Thursday, July 08, 2010

The Glass Bottom Love Boat

Mia & Ryan

July 7, 2001

I feel like I have told this story a bunch of times before, but I did a quick blog search and didn't find the complete story, so I'll tell it here and then never tell it again. Deal? Deal!

Ok, so July 7, 2001 Ryan and I got married on the M.V. Phoenix, which was a 3 story paddle wheel glass bottom boat that operated out of the Balboa Fun Zone in Newport Beach, CA. Originally, we were supposed to use the Tiki Boat which was owned by the same brothers and so we decided to be very sparse with decorations and invited our guests to dress in Hawaiian casual attire. At the last minute we had to upgrade to the Phoenix because we had more RSVPs and "I think so and so is coming too" than originally planned. Our guest list was 75, which swelled to over 120 and even more showed up to the actual wedding (I think final count was something like 136) and all of those people wouldn't fit on the small Tiki Boat. Luckily, the boats were docked together, so the day of the wedding, the Captain just loaded everyone on the Phoenix instead of the Tiki.

The Phoenix was originally a tourist attraction on Catalina Island. The giant glass bottom plates afforded incredible views of the kelp gardens of the island for more than 60 years. The walls of the boat were lined with photos of celebrities who had toured the island on the Phoenix, including three US Presidents.

From Tales of Balboa:

In 1930 the 22-year-old glass bottom boat M.V. Emperor was destroyed in a massive windstorm while at its bow moorings in outer Avalon Bay. The M.V. Phoenix was resurrected from the salvaged wreckage of the Emperor and built from almost identical plans in only six months. This beautiful and historic 105 foot 112 ton side-wheel glass bottom boat was built with four-inch thick Alaska cedar planking at the Wilmington Boat Works in Long Beach and launched in 1931. The Phoenix is the largest paddle-wheel glass bottom boat in the world.

It is widely rumored that the Phoenix was the boat featured in the Doris Day movie "The Glass Bottom Boat" however it was actually the Nautilus that was in the film (screen capture from the movie below shows the boat and it's name across the rear of the vessel: Nautilus, Avalon). It's kind of funny to me that this rumor persists, since the Nautilus is a standard glass bottom boat - it's a small craft with a single glass plate along the bottom with seating all around, which is totally unlike the Phoenix.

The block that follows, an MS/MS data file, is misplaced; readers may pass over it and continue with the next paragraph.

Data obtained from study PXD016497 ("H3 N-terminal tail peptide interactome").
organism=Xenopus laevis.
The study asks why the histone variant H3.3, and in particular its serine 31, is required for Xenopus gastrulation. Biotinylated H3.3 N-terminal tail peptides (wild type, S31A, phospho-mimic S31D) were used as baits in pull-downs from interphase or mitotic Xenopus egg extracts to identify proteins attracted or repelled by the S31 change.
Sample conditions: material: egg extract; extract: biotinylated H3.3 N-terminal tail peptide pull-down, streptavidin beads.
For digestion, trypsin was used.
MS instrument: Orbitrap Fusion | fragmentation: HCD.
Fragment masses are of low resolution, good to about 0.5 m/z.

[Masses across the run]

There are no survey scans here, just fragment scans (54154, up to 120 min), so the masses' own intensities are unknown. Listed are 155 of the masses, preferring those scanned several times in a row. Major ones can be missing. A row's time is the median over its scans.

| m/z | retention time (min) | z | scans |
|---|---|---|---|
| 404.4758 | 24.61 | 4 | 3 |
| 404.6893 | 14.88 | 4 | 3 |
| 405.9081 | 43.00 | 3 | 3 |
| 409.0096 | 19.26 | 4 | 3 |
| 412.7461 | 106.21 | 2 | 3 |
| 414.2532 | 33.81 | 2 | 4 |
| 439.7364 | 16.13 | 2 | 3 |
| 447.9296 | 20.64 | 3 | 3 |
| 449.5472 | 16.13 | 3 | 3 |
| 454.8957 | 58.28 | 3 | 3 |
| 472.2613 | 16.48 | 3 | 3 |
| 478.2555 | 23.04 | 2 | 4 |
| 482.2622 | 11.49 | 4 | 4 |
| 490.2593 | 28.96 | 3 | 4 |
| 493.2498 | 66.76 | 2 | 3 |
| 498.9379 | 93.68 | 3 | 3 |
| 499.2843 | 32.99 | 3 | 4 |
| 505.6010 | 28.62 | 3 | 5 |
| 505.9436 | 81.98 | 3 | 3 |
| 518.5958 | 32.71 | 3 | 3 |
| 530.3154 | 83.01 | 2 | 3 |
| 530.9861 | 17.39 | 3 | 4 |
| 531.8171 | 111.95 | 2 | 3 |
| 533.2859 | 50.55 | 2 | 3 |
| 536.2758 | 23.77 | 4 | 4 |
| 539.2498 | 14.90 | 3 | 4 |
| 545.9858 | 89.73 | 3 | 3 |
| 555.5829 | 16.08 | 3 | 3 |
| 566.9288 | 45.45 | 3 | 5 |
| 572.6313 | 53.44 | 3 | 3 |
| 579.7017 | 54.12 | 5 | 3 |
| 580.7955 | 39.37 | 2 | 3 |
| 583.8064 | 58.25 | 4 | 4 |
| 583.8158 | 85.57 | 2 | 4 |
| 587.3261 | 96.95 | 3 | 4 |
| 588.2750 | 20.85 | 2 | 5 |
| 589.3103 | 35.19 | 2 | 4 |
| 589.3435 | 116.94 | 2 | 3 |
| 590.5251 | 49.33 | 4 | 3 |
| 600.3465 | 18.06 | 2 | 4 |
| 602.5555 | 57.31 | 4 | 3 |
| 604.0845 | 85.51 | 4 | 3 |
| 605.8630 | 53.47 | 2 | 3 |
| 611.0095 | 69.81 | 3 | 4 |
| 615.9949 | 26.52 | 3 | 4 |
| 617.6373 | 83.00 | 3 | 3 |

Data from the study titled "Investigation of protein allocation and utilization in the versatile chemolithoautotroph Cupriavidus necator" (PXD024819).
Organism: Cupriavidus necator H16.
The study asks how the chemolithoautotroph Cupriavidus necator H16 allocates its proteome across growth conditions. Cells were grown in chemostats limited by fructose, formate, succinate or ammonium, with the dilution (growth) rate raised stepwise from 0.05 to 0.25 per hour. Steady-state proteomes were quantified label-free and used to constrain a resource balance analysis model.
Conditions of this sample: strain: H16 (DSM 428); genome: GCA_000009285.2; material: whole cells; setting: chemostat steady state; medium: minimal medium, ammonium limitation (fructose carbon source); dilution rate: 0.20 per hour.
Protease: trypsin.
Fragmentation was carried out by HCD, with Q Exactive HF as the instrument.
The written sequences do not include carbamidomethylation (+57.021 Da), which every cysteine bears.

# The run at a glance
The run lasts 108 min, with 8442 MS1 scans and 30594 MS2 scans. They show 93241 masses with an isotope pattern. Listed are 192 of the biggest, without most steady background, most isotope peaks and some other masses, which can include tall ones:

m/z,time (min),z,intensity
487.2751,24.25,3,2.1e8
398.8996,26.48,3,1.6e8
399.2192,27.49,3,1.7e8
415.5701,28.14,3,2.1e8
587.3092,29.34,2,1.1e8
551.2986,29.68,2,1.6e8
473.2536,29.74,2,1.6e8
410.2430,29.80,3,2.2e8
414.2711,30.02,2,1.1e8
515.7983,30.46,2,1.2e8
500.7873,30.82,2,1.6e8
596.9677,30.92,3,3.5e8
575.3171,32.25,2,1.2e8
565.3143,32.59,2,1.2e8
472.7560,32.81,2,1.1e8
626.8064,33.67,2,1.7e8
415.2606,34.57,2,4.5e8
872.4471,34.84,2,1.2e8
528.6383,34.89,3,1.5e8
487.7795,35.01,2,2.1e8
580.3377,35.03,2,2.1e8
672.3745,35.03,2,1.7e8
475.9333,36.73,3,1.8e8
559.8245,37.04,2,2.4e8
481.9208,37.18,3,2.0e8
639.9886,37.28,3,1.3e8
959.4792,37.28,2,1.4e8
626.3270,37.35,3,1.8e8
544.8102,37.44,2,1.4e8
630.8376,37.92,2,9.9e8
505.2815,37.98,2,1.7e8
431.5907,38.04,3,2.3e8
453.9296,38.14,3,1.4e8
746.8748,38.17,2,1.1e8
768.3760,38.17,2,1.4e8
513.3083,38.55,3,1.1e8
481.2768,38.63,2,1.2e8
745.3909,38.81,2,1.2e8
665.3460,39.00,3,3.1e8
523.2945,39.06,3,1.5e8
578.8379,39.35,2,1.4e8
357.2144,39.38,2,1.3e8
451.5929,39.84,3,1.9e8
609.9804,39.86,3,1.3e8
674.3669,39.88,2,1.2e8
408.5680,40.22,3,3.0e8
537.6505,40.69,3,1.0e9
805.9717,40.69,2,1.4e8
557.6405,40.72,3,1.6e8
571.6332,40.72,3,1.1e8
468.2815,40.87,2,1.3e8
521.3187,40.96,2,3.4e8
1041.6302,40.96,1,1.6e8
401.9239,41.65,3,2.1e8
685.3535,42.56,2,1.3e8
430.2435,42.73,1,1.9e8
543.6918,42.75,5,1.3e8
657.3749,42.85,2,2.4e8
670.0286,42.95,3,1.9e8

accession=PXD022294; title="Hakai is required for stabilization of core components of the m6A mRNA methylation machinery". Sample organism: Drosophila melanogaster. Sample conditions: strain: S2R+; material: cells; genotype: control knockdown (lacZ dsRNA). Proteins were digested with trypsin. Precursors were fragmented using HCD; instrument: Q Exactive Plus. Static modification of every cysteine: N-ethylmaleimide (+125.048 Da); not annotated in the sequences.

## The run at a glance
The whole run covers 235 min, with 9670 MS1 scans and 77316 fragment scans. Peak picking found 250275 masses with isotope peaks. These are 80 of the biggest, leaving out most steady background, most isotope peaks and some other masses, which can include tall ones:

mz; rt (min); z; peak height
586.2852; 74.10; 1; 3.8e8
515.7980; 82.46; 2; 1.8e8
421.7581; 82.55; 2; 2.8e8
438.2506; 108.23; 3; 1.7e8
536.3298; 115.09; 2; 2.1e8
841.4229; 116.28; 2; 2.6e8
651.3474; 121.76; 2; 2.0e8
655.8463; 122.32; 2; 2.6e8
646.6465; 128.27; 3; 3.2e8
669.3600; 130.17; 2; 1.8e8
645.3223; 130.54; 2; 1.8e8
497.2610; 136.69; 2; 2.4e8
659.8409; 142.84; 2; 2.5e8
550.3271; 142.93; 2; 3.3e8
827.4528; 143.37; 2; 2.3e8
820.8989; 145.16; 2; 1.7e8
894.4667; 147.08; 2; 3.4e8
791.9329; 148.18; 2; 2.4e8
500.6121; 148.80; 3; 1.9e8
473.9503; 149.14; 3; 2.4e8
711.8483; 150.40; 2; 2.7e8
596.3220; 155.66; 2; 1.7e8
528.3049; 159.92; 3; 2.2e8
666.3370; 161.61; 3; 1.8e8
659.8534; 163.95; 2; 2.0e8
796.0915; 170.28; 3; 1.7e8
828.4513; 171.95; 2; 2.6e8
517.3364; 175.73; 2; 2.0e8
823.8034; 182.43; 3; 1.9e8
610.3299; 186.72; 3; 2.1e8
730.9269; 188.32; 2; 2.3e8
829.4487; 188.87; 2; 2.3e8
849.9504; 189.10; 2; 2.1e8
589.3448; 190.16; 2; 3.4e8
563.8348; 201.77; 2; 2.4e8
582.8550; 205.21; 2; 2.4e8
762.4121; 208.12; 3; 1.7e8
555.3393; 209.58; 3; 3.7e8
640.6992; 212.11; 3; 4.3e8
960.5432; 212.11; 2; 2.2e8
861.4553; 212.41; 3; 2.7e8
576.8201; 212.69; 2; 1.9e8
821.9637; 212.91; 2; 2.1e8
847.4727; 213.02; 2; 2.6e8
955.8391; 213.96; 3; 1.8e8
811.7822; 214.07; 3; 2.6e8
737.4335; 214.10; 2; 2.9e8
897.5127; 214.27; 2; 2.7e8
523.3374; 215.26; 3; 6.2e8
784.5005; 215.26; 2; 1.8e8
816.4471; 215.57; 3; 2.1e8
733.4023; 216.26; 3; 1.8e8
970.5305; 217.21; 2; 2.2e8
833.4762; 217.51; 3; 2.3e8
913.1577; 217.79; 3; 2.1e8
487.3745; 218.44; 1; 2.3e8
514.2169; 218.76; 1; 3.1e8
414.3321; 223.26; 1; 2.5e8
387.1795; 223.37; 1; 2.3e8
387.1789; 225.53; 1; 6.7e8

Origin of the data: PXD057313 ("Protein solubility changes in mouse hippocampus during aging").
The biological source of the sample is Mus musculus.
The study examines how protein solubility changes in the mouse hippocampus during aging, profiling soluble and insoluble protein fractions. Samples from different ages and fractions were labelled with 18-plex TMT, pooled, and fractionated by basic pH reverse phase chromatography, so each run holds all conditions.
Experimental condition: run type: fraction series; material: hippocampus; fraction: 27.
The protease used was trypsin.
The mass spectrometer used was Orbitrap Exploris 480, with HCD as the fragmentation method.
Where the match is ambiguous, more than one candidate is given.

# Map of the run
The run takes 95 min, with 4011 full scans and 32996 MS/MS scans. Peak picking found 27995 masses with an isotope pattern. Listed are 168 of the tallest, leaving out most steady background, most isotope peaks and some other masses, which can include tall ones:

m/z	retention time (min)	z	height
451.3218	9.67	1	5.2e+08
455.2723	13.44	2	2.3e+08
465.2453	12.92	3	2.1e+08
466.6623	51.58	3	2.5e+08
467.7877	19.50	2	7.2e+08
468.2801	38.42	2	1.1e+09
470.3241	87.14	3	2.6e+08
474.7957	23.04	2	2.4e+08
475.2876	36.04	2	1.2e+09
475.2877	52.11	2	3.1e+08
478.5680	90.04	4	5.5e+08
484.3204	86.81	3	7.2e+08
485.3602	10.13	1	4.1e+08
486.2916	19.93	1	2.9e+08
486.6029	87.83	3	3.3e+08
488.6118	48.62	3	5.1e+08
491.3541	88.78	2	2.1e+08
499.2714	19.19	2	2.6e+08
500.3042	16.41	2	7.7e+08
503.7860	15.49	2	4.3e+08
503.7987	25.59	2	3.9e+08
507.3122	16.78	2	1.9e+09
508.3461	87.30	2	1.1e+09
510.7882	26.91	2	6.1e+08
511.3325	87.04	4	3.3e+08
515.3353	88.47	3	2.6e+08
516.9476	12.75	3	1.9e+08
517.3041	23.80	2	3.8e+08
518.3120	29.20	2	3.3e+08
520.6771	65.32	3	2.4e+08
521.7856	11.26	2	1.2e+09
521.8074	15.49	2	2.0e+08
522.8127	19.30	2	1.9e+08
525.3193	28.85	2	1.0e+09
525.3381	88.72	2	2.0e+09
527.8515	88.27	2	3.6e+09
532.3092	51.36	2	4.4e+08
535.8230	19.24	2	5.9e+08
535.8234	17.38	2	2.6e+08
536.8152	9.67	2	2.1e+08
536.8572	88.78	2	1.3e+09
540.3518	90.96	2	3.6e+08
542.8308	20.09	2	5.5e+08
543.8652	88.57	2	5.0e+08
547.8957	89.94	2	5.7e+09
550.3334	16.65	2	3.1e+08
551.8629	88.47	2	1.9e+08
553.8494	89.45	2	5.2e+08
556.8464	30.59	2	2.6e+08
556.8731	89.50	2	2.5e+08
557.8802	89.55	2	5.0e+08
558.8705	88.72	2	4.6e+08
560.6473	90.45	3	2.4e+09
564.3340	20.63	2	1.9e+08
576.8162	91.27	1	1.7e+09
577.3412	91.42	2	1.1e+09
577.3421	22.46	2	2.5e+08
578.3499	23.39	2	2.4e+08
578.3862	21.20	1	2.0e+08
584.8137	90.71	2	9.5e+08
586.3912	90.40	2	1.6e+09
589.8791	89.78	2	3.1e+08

Picture of the Phoenix, courtesy of Tales of Balboa.


In 2006, our 5th wedding anniversary was approaching and we decided to celebrate with a brunch cruise on the Phoenix. However, the boat had been sold to a restaurateur who wanted to relocate the vessel to the San Francisco Bay Area to become a floating restaurant. The Phoenix left Newport Harbor on Saturday, June 10, 2006 around 2pm and began its trip north traveling at about 4 knots. As noted by several news reports, the new owner attempted to christen the ship by breaking a bottle of champagne over the bow, but the bottle did not break, which is a bad omen according to boating lore. The owner was unfazed and successfully broke the bottle on the second attempt and also commented that he would not change the ship's name, which is also believed to be bad luck. However, by the time they reached Malibu on Sunday, June 11, the bad luck found them. At 7am, the ship's crew noticed a 2" x 6" fracture in the glass bottom of the ship and it began taking on water. The crew tried to pump out the water until the pump failed about an hour later and they put in a distress call to the Coast Guard. The ship was carrying ten 55-gallon drums of reserve diesel fuel, plus 200 gallons of fuel in the ship's gas tank which were all still on board when the ship started sinking.

The ship's crew and owners stayed on board the sinking ship, saving whatever belongings and memorabilia they could, but ultimately the ship sank. According to news reports, the ship took only four hours to completely sink into the water. The ship remains intact approximately 800 feet under the surface about 2 miles west of Zuma Beach. Because of the depth of the water and the difficulty in trying to recover the ship, it is likely that it will never be recovered.

Photo of the Phoenix sinking, courtesy of AP:


It's a poignant story, if you ask me. This ship that was born from the remnants of other ships (hence, the name The Phoenix) ultimately found its grave in the sea. Perhaps it had been skirting the inevitable for 75 years, however most think that the 450 mile trek from Newport Harbor to the Bay Area was an unachievable goal. Traveling under the power of the elderly paddle wheel, was it folly to think it could have made the trip alone? Especially considering the fuel supplies onboard? Maybe the owner was overly ambitious or maybe the ship wasn't ready to leave Southern California - it had ferried the same 26 mile area for decades, delighting uncountable numbers of passengers with the beauty of the kelp forests off the local coasts. Maybe it just didn't want to see the murky waters of the Bay? I guess only Poseidon knows.

1 comment:

Anonymous said...

The Phoenix was scuttled! My Dad was chief engineer for many years and knows every inch of her and he says the viewing wells could be completely removed and she could still be underway. Lies and treachery! What really hapened? The crew and captian won't comment publicly?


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